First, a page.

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Learn the Language of Sailing
Speaking of covering the basics when it comes to sailing, you need to get familiar with the terms used in sailing. Some of the terms used to describe sailboats, sails, and how to operate them date back to the old days. So there is some terminology to learn to define the different parts of a sailboat and its sails, as well as maneuvers and directions a sailboat may sail.
For example, because there is no angle for the wind to contact the sails and fill them, a boat cannot sail directly into the wind. As a result, the sails will flutter away from the wind like a flag, preventing the boat from moving ahead. This is known as being "in irons," and it refers to a prisoner who is unable to move his or her legs or arms due to large iron cuffs. In this case, it refers to a boat that's in one place, unable to move because of the wind.
Sailing alone as a novice is no joke, but if you're planning to sail around the world, you will need the right training and the right training instructor. Once enrolled, you should be given a textbook and taught by a US Sailing or ASA licensed and qualified instructor. It's also useful if the boat you're learning on has all or at least most of the new technologies that are required to get you back home safely.
Some of the best sailing schools out there divide the training courses between classroom studies and practicing on an actual boat. It is important to choose a sailing school that can offer its students the best of both worlds. The good news is, you can easily find sailing schools near you, especially if you're living in a town that's home to avid sailors.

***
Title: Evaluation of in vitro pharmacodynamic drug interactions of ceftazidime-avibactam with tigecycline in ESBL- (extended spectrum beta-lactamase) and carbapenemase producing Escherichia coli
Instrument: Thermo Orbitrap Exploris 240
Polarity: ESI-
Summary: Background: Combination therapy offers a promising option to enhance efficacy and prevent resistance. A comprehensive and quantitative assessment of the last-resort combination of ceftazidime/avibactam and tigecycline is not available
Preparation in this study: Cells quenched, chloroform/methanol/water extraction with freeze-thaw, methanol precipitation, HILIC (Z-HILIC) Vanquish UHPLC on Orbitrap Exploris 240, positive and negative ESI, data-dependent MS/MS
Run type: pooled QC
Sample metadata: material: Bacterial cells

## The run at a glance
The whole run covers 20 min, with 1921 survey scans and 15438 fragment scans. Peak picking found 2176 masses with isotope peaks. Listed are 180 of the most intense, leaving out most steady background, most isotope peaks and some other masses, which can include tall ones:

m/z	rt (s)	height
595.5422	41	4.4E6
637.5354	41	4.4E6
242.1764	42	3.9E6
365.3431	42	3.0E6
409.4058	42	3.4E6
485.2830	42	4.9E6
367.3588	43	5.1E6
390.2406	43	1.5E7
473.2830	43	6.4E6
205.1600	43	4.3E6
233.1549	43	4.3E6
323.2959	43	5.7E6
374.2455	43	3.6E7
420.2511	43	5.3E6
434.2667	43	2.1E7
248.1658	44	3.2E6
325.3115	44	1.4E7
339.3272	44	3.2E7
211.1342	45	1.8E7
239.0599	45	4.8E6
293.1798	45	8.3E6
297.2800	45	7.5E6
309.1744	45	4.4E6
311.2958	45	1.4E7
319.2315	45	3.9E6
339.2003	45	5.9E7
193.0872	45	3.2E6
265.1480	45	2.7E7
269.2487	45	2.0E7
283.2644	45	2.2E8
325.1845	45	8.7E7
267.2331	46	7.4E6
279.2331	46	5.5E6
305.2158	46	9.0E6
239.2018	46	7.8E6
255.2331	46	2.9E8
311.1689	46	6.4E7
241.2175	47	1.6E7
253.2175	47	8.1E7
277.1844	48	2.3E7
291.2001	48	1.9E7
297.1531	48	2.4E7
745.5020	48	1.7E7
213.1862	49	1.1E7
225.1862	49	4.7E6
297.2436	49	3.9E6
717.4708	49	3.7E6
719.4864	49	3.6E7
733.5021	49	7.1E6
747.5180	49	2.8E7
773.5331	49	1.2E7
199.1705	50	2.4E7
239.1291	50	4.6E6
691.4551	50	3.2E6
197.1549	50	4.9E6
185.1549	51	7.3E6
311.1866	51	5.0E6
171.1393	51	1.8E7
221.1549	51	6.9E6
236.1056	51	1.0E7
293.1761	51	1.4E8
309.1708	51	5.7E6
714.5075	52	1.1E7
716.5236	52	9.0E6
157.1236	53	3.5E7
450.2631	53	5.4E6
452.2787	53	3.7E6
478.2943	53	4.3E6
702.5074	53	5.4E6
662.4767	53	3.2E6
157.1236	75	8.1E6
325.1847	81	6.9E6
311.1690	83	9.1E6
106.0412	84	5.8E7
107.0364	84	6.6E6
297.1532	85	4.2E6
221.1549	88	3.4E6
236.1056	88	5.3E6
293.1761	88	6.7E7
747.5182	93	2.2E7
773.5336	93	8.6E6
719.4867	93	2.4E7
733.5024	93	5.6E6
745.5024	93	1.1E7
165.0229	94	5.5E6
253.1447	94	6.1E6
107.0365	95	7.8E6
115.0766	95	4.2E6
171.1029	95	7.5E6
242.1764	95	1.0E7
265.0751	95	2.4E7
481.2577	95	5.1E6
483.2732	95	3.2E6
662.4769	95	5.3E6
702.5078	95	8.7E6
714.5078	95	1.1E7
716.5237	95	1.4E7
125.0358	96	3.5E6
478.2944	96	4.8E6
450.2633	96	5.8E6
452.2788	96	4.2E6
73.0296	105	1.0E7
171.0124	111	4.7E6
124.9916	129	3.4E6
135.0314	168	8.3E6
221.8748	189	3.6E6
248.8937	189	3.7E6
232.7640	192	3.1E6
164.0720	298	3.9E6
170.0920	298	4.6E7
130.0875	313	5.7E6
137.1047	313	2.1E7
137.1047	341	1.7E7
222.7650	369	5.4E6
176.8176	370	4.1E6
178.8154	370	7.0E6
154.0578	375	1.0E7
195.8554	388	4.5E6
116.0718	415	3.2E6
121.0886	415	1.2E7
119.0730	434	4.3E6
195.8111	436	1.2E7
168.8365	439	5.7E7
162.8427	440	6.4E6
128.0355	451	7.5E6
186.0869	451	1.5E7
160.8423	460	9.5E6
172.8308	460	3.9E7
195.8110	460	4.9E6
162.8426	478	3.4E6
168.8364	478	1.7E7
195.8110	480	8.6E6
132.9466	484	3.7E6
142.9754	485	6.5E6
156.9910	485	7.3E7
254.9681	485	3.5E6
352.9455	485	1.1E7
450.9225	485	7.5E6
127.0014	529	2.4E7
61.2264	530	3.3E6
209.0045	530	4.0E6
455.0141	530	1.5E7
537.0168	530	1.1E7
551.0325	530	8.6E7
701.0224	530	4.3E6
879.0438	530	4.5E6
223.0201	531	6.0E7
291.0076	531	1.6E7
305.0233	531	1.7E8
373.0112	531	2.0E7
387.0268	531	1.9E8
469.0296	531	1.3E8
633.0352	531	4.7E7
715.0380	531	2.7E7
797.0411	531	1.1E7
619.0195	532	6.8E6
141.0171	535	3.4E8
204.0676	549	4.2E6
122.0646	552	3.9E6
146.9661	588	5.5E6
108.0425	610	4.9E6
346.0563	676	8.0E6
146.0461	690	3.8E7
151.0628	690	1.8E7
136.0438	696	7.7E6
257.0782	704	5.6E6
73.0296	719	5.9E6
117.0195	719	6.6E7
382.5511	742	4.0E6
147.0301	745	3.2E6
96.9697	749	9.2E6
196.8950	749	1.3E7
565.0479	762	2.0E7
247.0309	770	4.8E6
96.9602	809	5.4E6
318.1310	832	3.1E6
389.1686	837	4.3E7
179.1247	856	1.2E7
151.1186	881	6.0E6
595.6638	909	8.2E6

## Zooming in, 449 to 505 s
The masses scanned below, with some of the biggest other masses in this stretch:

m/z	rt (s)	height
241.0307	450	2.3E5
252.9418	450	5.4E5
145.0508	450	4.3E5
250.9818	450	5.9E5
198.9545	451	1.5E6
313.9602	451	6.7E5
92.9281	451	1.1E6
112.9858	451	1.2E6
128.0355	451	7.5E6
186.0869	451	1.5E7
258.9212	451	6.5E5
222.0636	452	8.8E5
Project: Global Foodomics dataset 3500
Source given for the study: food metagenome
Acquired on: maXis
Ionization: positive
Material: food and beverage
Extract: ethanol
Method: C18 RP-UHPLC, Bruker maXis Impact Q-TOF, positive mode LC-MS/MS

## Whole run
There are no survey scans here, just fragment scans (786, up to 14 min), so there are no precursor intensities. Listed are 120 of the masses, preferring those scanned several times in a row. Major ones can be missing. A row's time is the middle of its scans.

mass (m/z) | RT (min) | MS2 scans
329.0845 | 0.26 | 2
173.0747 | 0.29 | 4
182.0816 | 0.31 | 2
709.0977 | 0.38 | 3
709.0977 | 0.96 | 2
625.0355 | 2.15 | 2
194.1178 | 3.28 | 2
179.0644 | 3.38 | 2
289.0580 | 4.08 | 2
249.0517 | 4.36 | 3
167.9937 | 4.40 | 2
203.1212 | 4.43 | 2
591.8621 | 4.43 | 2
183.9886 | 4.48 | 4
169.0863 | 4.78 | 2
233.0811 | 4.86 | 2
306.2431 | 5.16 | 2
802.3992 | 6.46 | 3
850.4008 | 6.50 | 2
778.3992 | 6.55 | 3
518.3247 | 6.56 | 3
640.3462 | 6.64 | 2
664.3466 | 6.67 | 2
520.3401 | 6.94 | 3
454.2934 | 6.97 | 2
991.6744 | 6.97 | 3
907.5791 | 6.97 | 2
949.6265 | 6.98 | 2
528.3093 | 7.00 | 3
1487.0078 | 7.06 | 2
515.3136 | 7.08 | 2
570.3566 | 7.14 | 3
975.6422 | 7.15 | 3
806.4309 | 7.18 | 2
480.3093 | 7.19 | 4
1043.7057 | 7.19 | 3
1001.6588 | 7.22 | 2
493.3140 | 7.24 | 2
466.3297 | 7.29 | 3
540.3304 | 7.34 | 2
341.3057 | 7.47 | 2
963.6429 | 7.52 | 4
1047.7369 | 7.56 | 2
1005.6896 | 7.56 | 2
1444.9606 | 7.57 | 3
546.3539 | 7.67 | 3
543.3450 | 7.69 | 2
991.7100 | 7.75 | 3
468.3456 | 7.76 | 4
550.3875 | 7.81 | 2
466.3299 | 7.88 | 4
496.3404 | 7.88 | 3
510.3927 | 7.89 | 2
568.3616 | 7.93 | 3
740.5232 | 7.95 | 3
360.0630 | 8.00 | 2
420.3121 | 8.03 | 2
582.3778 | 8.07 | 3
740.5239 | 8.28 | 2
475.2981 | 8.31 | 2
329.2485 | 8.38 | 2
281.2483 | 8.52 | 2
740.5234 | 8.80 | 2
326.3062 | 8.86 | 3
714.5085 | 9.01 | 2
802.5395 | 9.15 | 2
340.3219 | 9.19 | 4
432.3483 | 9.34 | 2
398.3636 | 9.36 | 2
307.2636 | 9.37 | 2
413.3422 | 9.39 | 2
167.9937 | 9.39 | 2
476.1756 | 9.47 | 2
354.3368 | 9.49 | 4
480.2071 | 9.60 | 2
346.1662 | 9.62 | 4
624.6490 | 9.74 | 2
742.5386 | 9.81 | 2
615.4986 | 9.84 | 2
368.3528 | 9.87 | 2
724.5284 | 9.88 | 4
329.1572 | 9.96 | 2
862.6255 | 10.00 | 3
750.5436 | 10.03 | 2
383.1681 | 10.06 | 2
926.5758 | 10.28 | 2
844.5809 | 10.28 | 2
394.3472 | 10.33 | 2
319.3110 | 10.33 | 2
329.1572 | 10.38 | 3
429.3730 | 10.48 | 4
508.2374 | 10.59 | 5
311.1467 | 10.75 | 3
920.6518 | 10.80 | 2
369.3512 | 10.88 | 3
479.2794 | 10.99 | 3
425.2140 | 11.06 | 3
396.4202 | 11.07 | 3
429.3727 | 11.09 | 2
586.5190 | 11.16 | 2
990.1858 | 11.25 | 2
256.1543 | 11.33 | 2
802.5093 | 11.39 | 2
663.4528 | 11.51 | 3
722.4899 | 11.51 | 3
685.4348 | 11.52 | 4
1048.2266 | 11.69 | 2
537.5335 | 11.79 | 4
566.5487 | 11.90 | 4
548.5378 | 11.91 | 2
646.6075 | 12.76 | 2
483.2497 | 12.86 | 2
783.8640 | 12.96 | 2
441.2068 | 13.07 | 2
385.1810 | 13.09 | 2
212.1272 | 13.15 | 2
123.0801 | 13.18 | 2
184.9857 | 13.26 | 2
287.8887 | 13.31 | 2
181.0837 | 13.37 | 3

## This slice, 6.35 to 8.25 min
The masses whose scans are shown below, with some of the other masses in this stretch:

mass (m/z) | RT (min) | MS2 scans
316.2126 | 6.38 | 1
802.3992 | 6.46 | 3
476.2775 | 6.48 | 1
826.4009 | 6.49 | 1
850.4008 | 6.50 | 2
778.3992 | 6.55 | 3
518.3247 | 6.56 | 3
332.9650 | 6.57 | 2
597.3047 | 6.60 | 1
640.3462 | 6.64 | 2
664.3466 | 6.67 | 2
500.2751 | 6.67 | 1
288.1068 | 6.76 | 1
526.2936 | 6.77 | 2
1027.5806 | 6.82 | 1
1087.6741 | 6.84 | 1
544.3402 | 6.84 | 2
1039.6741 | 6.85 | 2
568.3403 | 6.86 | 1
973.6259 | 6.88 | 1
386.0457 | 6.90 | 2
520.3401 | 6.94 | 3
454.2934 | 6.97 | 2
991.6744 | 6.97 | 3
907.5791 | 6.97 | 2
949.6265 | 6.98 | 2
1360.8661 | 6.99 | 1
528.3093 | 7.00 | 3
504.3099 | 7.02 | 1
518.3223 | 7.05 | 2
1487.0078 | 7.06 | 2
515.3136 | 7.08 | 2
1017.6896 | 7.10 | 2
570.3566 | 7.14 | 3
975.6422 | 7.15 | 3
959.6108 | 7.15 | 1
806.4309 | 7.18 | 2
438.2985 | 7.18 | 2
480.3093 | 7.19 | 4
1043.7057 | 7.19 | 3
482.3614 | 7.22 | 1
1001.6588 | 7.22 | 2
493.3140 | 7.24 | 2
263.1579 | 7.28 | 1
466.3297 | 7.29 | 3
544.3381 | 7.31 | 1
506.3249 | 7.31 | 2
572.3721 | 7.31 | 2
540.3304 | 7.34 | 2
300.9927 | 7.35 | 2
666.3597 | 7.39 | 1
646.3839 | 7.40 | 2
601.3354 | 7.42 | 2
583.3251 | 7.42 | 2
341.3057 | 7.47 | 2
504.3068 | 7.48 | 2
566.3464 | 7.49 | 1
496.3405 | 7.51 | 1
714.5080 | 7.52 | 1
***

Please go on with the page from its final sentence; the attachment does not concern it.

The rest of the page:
Where to Learn
One of the most effective ways to learn to sail is to do it while on vacation. This is because you will be far away from your daily work routine and everyday distractions that can keep you from picking up the essential sailing techniques. Find a spot that's near a huge body of water, such as the Chesapeake Bay, Gulf of Mexico, or other regions with attractive marinas.
Because of the consistent winds of bigger bodies of water, you will be able to practice a variety of movements without running aground. Some training institutions are located in ports or small lakes, which is also good for learning. In general, though, the best places to learn to sail are on rivers and small lakes. Teaching vessels on these canals are often tiny, and the winds can be strong, especially if there are mountains or big structures nearby, so you might want to consider that factor when choosing a location to practice sailing.
Best Time to Learn
When it comes to learning how to sail, the ideal conditions for learning are mostly during the spring and fall season. This is because the winds tend to be quiet from late morning through the afternoon during the summer heat when breezes from warm coasts over cooler seas start to kick up.
There is always lots to learn, despite the wind conditions, and these conditions are ideal for first-timers. There are also many sailing schools that cater to individuals who want to learn while on vacation, in which case, any time is a good time.